• May 30th, 2020

Human-wildlife conflict escalates in Erongo

OMATJETE - The Ministry of Environment and Tourism has come to the rescue of Daures Constituency residents who live in constant fear due to the increased population of problematic elephants by providing water to the pachyderms.

There are many human settlements in the Erongo Region which attract the desert elephant population and when the territories of people and wildlife intersect, human wildlife conflict is unavoidable. 

One of the issues that causes the conflict is the sharing of water points between animals and humans. Therefore, the ministry found it necessary that intervention and implementation of mitigation measures occurs. This is in effort to manage the conflict to protect ecosystem services, ultimately benefiting both humans and wild animals.

The Minister of Environment and Tourism Pohamba Shifeta during the commemoration of the Wildlife Day officially on Sunday handed over the water infrastructure to the communities under the continuous support of the ministry for water infrastructure to affected communities. 

He said the ministry is has dedicated the day to give recognition to human wildlife conflict management interventions designed to promote wildlife conservation, contribute to improved community livelihoods and poverty eradication.

The ministry of environment and tourism has also upgraded and rehabilitated water infrastructure for communities in Omatjete in the Erongo Region and constructed elephant dams to mitigate the impacts of human wildlife conflict. 
Shifeta said Namibia’s elephant population has grown from an estimated 7 500 animals in 1995 to over 24 000 to date.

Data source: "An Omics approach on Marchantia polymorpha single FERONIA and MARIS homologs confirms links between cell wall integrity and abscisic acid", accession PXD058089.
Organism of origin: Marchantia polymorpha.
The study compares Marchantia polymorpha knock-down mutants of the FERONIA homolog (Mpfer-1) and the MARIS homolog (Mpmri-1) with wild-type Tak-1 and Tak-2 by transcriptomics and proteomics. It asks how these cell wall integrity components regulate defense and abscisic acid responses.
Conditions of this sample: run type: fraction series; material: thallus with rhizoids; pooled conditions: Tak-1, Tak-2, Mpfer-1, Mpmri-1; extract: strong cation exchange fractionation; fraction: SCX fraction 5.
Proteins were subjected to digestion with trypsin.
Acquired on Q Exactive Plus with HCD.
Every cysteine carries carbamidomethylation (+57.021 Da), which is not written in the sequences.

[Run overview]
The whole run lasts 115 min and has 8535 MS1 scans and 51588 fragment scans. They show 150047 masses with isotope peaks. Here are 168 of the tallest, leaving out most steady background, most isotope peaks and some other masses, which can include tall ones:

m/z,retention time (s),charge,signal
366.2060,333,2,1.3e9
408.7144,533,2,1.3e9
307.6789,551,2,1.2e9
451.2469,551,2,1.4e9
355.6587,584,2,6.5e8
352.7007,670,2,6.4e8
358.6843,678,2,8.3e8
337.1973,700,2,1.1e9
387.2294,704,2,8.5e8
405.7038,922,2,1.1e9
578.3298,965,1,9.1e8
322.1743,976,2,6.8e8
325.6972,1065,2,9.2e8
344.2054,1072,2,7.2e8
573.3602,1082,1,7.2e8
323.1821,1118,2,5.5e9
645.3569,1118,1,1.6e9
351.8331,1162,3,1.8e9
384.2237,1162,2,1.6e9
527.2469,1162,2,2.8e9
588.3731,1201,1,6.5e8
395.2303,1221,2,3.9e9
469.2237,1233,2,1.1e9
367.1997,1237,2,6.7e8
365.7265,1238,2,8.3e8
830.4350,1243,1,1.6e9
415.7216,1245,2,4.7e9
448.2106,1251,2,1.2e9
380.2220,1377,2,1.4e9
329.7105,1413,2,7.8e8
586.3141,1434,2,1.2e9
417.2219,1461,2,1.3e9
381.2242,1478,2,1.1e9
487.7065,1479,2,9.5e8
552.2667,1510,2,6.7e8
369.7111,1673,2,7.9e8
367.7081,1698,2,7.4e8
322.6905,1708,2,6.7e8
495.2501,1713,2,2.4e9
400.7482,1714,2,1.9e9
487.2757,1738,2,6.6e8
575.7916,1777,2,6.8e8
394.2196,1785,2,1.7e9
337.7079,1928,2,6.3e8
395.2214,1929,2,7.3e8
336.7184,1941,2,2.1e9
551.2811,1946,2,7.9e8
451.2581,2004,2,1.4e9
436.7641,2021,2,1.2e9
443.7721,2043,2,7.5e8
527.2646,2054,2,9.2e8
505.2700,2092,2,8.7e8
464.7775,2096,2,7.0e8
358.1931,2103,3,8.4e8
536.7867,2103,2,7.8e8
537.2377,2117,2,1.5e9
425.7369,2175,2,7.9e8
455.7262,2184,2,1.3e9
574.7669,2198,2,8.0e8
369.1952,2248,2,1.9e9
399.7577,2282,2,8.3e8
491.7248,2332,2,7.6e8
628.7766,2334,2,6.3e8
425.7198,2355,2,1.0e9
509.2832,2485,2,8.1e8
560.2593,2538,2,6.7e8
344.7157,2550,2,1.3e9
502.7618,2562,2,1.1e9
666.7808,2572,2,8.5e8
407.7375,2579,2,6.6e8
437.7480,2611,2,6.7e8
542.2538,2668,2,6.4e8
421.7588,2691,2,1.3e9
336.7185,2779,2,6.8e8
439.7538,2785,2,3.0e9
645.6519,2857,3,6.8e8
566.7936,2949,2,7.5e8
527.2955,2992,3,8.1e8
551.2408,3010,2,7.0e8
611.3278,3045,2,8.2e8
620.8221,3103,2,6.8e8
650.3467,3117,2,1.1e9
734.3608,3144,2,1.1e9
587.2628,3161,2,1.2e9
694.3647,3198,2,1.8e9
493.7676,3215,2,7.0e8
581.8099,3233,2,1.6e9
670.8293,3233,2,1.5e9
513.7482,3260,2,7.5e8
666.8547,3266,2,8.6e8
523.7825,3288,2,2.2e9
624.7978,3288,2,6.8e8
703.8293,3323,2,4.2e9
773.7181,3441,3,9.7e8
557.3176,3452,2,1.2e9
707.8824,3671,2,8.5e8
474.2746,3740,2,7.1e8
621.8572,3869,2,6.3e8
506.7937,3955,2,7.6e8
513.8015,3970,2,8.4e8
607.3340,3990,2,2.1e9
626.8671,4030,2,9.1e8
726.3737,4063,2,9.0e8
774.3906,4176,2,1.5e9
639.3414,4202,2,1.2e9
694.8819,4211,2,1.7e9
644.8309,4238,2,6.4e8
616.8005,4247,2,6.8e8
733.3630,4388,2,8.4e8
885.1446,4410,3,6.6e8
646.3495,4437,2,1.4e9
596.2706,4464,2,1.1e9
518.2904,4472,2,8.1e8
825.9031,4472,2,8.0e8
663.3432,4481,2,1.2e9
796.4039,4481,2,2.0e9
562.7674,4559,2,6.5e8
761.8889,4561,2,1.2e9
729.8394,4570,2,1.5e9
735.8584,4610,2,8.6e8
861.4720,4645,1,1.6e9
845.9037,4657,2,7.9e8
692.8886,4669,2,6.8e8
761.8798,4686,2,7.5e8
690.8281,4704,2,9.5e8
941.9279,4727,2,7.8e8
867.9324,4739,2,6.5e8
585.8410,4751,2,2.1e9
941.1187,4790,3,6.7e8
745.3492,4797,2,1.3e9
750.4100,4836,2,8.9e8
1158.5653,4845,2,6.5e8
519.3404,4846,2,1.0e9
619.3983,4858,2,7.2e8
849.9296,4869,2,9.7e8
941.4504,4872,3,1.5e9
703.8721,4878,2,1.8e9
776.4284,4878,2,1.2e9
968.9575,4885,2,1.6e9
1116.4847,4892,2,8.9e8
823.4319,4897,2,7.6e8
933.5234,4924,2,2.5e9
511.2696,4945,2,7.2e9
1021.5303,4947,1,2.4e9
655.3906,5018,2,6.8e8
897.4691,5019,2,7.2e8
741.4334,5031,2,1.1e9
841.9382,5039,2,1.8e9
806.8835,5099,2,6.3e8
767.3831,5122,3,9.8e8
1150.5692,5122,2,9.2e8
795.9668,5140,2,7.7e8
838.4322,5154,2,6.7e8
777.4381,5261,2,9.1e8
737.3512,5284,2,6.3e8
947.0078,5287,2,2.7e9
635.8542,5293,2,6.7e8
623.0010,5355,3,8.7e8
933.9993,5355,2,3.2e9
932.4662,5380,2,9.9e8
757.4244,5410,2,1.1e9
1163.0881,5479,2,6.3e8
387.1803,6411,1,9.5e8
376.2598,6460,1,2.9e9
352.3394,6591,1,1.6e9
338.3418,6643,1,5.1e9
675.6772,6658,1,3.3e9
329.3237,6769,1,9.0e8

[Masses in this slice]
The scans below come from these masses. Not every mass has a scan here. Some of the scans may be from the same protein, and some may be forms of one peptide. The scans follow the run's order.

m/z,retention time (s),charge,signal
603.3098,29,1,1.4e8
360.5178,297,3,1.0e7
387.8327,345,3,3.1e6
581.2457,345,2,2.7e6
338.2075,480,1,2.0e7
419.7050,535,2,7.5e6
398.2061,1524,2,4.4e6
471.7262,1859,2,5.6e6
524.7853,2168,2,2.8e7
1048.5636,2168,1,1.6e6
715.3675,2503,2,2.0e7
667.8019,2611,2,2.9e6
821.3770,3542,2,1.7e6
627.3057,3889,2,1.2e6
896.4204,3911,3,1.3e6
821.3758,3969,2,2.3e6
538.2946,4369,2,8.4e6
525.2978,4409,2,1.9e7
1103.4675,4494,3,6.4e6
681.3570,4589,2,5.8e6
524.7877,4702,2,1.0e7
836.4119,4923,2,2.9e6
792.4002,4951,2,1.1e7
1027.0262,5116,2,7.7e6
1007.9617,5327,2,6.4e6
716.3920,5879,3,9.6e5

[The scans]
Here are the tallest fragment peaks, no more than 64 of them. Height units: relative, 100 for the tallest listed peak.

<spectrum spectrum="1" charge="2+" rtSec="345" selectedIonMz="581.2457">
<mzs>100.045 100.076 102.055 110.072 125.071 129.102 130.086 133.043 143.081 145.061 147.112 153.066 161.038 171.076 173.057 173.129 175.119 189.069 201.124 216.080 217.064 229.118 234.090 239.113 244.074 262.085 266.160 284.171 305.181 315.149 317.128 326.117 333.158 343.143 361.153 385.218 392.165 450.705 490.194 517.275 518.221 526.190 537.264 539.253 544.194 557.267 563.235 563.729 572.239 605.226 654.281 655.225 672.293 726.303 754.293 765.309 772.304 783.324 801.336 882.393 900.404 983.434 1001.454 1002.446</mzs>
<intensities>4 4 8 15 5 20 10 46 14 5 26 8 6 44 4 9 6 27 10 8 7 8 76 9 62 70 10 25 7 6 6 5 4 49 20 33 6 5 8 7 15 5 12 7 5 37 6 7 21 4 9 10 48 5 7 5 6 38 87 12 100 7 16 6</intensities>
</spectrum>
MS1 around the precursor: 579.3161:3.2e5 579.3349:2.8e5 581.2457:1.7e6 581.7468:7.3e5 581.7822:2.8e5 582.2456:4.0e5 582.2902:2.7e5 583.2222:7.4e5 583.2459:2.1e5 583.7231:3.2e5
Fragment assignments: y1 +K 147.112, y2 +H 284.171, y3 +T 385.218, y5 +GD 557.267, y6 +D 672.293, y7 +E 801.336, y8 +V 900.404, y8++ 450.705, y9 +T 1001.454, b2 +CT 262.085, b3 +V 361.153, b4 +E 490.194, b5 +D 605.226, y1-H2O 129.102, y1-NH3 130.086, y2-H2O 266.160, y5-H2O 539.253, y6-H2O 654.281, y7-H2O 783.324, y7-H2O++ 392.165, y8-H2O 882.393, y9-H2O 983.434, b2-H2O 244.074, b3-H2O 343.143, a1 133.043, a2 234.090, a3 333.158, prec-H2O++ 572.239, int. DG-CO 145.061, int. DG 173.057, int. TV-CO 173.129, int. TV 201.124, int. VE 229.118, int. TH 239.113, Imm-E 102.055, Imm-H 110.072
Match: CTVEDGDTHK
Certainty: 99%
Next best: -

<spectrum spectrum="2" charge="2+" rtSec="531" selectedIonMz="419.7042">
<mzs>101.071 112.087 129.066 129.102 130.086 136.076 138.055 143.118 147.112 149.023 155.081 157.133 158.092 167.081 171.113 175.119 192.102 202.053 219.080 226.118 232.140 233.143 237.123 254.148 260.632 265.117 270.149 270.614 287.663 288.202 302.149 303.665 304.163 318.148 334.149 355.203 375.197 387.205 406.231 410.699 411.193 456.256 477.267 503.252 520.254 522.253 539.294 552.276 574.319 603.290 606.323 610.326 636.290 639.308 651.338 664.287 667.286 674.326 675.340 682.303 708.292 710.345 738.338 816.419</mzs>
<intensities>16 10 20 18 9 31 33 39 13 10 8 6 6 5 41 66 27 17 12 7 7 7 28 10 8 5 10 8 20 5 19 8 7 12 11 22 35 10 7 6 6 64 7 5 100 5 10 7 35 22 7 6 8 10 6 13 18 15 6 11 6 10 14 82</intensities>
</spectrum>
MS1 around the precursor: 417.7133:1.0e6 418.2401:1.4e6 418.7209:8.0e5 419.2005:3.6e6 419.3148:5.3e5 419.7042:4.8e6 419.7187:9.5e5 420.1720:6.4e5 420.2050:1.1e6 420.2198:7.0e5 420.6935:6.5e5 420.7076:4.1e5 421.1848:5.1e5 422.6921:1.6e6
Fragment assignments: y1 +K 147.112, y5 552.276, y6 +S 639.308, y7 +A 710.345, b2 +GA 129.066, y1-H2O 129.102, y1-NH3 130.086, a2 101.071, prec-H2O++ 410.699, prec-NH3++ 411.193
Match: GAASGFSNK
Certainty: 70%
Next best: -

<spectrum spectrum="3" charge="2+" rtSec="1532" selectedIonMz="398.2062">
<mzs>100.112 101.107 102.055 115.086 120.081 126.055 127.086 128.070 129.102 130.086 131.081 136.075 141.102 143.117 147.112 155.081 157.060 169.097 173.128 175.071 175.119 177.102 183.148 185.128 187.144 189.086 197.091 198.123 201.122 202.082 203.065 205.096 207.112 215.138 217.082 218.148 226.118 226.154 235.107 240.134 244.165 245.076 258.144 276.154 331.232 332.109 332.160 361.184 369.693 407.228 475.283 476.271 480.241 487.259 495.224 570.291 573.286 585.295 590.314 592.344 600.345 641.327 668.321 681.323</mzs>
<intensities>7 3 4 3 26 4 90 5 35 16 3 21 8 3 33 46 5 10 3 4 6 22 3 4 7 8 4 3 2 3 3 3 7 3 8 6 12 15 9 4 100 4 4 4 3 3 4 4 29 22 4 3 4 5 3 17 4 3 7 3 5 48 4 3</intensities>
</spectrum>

However, he noted there are still many challenges and opportunities, as human wildlife conflict is another contest. 
“Government through the Ministry of Environment and Tourism recognises that living with wildlife often carries a cost, with increased wildlife populations and expanded ranges into communal and freehold farming areas resulting in more frequent conflicts between people and wild animals, particularly elephants and predators in many areas. This has resulted in livestock and crop losses, damage to water installations and in some instances, loss of human lives,” he said.

According to Shifeta, their focus has been on the upgrade and rehabilitation of water infrastructure for communities and the provision of alternative water to elephants.  In this regard, he said 11 boreholes have been rehabilitated, eight boreholes were installed with new solar pumps and four elephant dams have been constructed.
Further, the ministry constructed a storage facility for communities to store their supplementary feed for their livestock. 
Equally, three elephants have been collared so as to monitor the movements of elephants in the area and provide early warning to communities on the presence of elephants in the area.

He maintained human/wildlife conflict management interventions remains high on the agenda and programmes of the Ministry of Environment and Tourism. 

“We will continue to put mitigation and preventative measures for human and wildlife conflict in place in all affected areas of our country. We will continue to manage human wildlife conflict in a way that recognises the rights and development needs of local communities, recognises the need to promote biodiversity conservation, promote self-reliance and ensures that decision-making is quick, efficient and based on the best available information,” he pledged. 

Shifeta thanked the German Government through GIZ under the Support to Community Based Natural Resource Management (CBNRM) Project in the Ministry of Environment and Tourism for having provided co-funding to the ministry for these human wildlife conflict management interventions they handed over to the communities.

Albertina Nakale
2019-03-07 09:30:04 | 1 years ago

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